NEW YORK (Reuters) - Bulging U.S. oil and natural gas inventories should protect consumers from price spikes this summer even if the U.S. Gulf Coast gets slammed with a monster hurricane season, as forecasters have predicted.
Oil and gas prices rose last week after the U.S. government forecast up to 14 hurricanes, second only to a record 15 storms in 2005. Then, Hurricanes Katrina and Rita shut offshore oil platforms for weeks and some refineries for months.
Analysts say high U.S. inventories and industry preparation should temper energy price swings even if storm-related disruptions to oil and natural gas facilities on the level of those seen in 2005 and 2008 would cut the supply overhang.
"From a supply stand-point, we're probably better prepared for an active hurricane season than we have been in the last 20 years," said Phil Flynn, analyst with PFGBest Research in Chicago.
The surplus in inventory has already decreased the "hurricane premium" in the market, Flynn said, estimating that without high inventories, crude, product and natural gas prices would all be slightly higher.
Based on Reuters calculations, a repeat of the outages seen during 2005 in the wake of Hurricanes Katrina and Rita would send crude inventories from around 11 percent above the five-year average to about 22 percent below the norm. It would send natural gas inventories from about 15 percent over the five-year average to about 12 percent below.
A series of disruptions closer to those seen after Ike and Gustav in 2008 would bring oil inventories to about 5 percent below the five-year norm, according to Reuters calculations.
The 2010 Atlantic storm season may be the most intense since 2005, when disruptions to energy operations along the Gulf of Mexico sent fuel prices soaring, according to the National Oceanic and Atmospheric Administration.
"If we were to see a season that was every bit as bad as 2005 when we lost production and basically continued losing production into the fall, then that would mean that existing inventory levels are not terribly onerous," said Peter Beutel, president of Cameron Hanover in New Canaan, Connecticut.
Still, analysts say a repeat of those outages is unlikely due to shifts in supply dynamics, increased industry preparations and strong inventories.
The energy production landscape has shifted in recent years. A greater percentage to onshore sources and better industry preparations should soften the impact of hurricanes, experts said.
Ample inventories of crude oil and refined products, which swelled as the recession battered demand, will also provide a cushion in case of disruptions and help temper price spikes.
The hurricane season runs from June 1 through November 30 and often affects the Gulf of Mexico, home to about a quarter of U.S. oil production, a tenth of natural gas production, and 40 percent of U.S. refinery capacity.
"The stocks will come in handy in the event of severe disruptions. They will likely prevent shortfalls in retail supply... (and) would presumably go a long way to cleaning up the overhang," said Antoine Halff, first vice-president of research, Newedge Group, New York.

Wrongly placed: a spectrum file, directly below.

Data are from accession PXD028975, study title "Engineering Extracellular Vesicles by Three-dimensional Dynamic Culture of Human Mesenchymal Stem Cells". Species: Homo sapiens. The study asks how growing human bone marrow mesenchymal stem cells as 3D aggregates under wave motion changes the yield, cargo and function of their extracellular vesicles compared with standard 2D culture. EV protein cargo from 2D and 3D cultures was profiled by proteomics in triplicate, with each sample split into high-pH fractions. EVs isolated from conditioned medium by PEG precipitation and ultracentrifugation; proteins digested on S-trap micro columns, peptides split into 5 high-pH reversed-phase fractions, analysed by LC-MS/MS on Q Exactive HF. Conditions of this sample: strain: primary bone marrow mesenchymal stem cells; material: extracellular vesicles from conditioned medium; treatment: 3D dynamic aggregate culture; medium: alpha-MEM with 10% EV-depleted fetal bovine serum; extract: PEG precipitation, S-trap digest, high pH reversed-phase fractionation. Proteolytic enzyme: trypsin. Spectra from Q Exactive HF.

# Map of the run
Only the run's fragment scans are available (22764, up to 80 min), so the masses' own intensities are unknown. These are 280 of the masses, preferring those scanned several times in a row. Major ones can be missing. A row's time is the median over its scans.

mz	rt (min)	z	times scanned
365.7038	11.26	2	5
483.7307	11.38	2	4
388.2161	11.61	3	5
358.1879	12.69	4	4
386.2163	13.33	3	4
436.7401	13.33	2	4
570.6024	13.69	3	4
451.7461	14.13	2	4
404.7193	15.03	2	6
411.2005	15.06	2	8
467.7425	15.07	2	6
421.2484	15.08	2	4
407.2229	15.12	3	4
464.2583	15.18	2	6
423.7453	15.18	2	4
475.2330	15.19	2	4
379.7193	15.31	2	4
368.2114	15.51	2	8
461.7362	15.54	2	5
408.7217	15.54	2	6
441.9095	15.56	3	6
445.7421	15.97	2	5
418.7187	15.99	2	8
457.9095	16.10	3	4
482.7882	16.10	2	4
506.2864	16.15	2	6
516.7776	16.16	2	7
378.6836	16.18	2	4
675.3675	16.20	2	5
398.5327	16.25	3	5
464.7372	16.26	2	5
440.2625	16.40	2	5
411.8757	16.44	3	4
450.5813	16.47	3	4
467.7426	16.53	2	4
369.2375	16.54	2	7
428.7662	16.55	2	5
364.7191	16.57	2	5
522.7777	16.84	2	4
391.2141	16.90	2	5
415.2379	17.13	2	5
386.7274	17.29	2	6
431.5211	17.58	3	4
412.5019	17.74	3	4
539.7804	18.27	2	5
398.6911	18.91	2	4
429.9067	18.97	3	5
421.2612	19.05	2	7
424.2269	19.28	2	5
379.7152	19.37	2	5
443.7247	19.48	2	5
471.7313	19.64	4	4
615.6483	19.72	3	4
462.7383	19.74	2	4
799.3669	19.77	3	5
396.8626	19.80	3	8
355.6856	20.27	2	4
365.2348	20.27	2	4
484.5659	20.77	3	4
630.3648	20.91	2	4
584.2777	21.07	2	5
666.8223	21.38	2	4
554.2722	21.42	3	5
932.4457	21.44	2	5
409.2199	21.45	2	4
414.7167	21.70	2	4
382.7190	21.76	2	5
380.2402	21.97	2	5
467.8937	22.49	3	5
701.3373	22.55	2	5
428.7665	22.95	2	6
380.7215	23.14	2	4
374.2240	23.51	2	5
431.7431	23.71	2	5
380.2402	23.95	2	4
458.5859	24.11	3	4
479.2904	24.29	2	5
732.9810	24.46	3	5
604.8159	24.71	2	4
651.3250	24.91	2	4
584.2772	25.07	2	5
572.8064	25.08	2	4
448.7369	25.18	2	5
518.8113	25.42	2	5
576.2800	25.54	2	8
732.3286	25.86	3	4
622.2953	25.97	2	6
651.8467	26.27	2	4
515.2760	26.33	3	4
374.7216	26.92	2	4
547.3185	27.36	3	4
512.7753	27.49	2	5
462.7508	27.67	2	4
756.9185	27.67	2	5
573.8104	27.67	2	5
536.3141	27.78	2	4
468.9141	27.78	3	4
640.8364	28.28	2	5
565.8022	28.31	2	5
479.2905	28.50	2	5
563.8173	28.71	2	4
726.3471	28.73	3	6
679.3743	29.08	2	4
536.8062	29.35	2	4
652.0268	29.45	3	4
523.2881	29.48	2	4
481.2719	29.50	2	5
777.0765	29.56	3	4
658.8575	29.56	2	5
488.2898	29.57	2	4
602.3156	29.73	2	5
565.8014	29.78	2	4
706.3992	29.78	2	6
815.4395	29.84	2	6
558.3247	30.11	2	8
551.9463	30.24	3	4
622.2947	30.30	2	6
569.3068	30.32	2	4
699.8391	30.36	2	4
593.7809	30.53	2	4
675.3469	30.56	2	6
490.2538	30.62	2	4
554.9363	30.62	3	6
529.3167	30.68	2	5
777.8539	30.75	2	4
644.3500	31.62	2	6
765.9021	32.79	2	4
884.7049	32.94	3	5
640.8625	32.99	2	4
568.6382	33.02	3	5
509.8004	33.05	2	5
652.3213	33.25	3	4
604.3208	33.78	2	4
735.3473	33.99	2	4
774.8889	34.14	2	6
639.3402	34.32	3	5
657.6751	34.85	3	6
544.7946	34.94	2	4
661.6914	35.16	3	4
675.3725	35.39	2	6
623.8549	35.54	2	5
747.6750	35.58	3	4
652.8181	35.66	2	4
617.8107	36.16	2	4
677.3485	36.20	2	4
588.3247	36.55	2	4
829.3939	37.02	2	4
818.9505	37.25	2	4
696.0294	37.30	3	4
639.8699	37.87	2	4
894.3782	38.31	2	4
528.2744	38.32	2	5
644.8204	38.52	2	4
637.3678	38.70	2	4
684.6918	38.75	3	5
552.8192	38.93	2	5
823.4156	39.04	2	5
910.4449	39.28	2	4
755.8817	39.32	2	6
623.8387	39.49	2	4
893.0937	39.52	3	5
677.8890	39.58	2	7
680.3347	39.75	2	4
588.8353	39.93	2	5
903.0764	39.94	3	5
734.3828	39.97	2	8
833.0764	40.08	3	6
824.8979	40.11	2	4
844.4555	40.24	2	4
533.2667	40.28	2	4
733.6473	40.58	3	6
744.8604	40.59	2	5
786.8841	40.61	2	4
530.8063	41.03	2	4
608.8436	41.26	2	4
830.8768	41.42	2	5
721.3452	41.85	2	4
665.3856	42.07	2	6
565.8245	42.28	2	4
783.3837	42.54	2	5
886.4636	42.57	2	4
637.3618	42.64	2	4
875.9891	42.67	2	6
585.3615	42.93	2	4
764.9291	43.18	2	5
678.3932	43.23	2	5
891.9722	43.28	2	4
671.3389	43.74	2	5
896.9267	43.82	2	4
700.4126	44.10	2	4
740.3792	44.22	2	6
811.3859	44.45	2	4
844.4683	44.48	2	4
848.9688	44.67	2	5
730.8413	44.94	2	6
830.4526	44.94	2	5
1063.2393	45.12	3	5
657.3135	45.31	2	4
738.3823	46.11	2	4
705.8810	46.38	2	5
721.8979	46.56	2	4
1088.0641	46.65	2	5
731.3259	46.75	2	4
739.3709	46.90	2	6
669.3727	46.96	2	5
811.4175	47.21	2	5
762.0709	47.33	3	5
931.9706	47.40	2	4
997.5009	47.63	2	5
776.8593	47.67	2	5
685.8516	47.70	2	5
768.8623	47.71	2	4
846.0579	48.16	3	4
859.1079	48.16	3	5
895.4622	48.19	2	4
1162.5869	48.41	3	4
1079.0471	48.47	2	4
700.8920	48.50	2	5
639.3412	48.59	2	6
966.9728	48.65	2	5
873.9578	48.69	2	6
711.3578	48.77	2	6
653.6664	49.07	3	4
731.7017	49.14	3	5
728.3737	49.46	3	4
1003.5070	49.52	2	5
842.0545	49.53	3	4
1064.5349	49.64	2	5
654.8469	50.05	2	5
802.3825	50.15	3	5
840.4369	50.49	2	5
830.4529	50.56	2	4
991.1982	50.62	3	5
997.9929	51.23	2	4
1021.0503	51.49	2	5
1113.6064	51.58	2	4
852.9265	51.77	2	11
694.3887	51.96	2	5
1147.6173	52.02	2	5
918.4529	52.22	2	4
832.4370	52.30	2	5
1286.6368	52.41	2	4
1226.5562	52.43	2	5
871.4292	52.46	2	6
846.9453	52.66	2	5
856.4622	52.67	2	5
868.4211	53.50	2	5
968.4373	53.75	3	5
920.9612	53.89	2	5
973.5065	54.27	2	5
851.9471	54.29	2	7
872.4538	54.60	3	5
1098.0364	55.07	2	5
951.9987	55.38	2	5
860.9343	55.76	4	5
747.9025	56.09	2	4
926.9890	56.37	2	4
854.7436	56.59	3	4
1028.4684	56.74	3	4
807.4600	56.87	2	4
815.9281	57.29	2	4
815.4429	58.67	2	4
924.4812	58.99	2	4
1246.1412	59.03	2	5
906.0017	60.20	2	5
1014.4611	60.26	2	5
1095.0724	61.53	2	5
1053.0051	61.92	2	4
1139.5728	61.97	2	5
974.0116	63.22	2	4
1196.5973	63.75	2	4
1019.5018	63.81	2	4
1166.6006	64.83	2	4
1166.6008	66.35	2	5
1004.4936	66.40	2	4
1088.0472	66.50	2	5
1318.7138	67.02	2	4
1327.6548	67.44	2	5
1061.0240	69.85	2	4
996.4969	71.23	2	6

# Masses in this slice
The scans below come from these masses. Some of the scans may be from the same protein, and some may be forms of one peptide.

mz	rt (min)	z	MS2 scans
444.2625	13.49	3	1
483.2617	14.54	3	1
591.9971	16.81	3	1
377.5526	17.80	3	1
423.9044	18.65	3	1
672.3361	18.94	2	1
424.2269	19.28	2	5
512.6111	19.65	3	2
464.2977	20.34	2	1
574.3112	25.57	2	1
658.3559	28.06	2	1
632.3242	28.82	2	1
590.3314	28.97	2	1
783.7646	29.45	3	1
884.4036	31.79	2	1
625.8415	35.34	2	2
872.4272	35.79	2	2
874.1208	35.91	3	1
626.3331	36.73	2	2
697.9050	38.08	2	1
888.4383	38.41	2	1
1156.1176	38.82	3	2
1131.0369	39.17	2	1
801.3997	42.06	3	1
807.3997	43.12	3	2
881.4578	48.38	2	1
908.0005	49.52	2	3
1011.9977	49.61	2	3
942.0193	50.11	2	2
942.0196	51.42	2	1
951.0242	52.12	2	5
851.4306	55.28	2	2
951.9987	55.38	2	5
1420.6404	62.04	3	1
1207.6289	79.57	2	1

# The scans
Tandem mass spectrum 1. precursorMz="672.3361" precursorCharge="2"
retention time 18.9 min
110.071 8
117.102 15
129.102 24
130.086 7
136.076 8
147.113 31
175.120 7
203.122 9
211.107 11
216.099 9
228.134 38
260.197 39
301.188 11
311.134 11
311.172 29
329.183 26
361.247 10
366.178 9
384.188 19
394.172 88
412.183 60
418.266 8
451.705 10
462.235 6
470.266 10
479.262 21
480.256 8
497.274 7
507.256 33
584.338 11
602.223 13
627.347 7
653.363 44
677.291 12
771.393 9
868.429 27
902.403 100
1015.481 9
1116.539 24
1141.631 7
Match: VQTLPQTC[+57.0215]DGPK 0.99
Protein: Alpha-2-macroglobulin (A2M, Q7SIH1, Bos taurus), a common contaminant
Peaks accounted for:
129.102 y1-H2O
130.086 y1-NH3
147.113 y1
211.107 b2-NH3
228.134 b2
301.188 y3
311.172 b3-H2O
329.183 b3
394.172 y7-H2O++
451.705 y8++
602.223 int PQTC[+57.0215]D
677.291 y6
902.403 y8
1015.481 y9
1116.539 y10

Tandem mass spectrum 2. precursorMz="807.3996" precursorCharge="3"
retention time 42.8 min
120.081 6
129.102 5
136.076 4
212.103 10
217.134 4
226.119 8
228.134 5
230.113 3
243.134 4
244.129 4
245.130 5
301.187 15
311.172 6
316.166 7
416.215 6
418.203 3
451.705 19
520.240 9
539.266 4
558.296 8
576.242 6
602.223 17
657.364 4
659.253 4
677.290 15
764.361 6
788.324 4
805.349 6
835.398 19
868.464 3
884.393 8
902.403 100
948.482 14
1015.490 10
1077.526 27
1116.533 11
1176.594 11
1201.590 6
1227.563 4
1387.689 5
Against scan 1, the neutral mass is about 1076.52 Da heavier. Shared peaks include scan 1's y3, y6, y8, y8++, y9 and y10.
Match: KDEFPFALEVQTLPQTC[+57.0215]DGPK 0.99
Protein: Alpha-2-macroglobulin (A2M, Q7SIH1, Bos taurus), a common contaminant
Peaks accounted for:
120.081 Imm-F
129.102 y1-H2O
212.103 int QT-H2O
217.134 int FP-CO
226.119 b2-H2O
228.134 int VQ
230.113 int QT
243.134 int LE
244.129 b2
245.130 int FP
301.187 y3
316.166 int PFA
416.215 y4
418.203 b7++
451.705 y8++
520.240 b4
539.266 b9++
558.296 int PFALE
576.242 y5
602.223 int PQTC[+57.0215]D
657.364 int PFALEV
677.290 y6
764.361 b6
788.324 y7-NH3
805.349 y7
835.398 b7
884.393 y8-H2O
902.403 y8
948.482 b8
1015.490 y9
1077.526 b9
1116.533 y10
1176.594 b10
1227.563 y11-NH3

A sharp increase in energy supply from onshore sources, especially in the case of natural gas, will curb the impact of hurricanes hitting Gulf of Mexico production areas.
"Back in 2005, we weren't really producing gas from shale at nearly the level that we are now. There's been complete boom in onshore natural gas production since 2005," said Addison Armstrong, director of market research at Tradition Energy in Stamford, Connecticut.
The rise of synthetic Canadian crude supplies, especially to the U.S. Midwest, has also changed the U.S. crude oil supply landscape, and resulted in a sharp increase in stockpiles at the Cushing, Oklahoma NYMEX delivery point this year.
The industry has also become more nimble and prepared since 2005. Refiners' increased ability to weather storms was apparent in 2008, when Gustav and Ike shut Gulf Coast refineries only briefly and resulted in far less product lost.
Hurricanes Katrina and Rita shut some refineries for months and resulted in a steep product loss of about 142 million barrels by the end of the year.
"Since Katrina, many refineries have become much more adept at managing hurricane risks... refineries have learned the lessons of Katrina," Halff said.
Still, storms may hit a larger overall portion of the U.S. refining sector as more capacity is concentrated on the Gulf Coast after economic shutdowns on the East and West Coasts.
"We have a few more eggs in one basket," Halff said.
However, the amount of crude, natural gas, and product inventories could prove irrelevant if a significant amount of energy demand is knocked out by severe storms.
"A hurricane could disrupt industrial activity and power generation in the south, throwing a stronger punch to demand than to supply," said Biliana Pehlivanova, commodities analyst at Barclays Capital in New York.
In addition, experts cautioned that large inventories and a more diverse supply of energy products would help little a storm had a heavy impact on the power supply.
Additional reporting by Erwin Seba; Editing by David Gregorio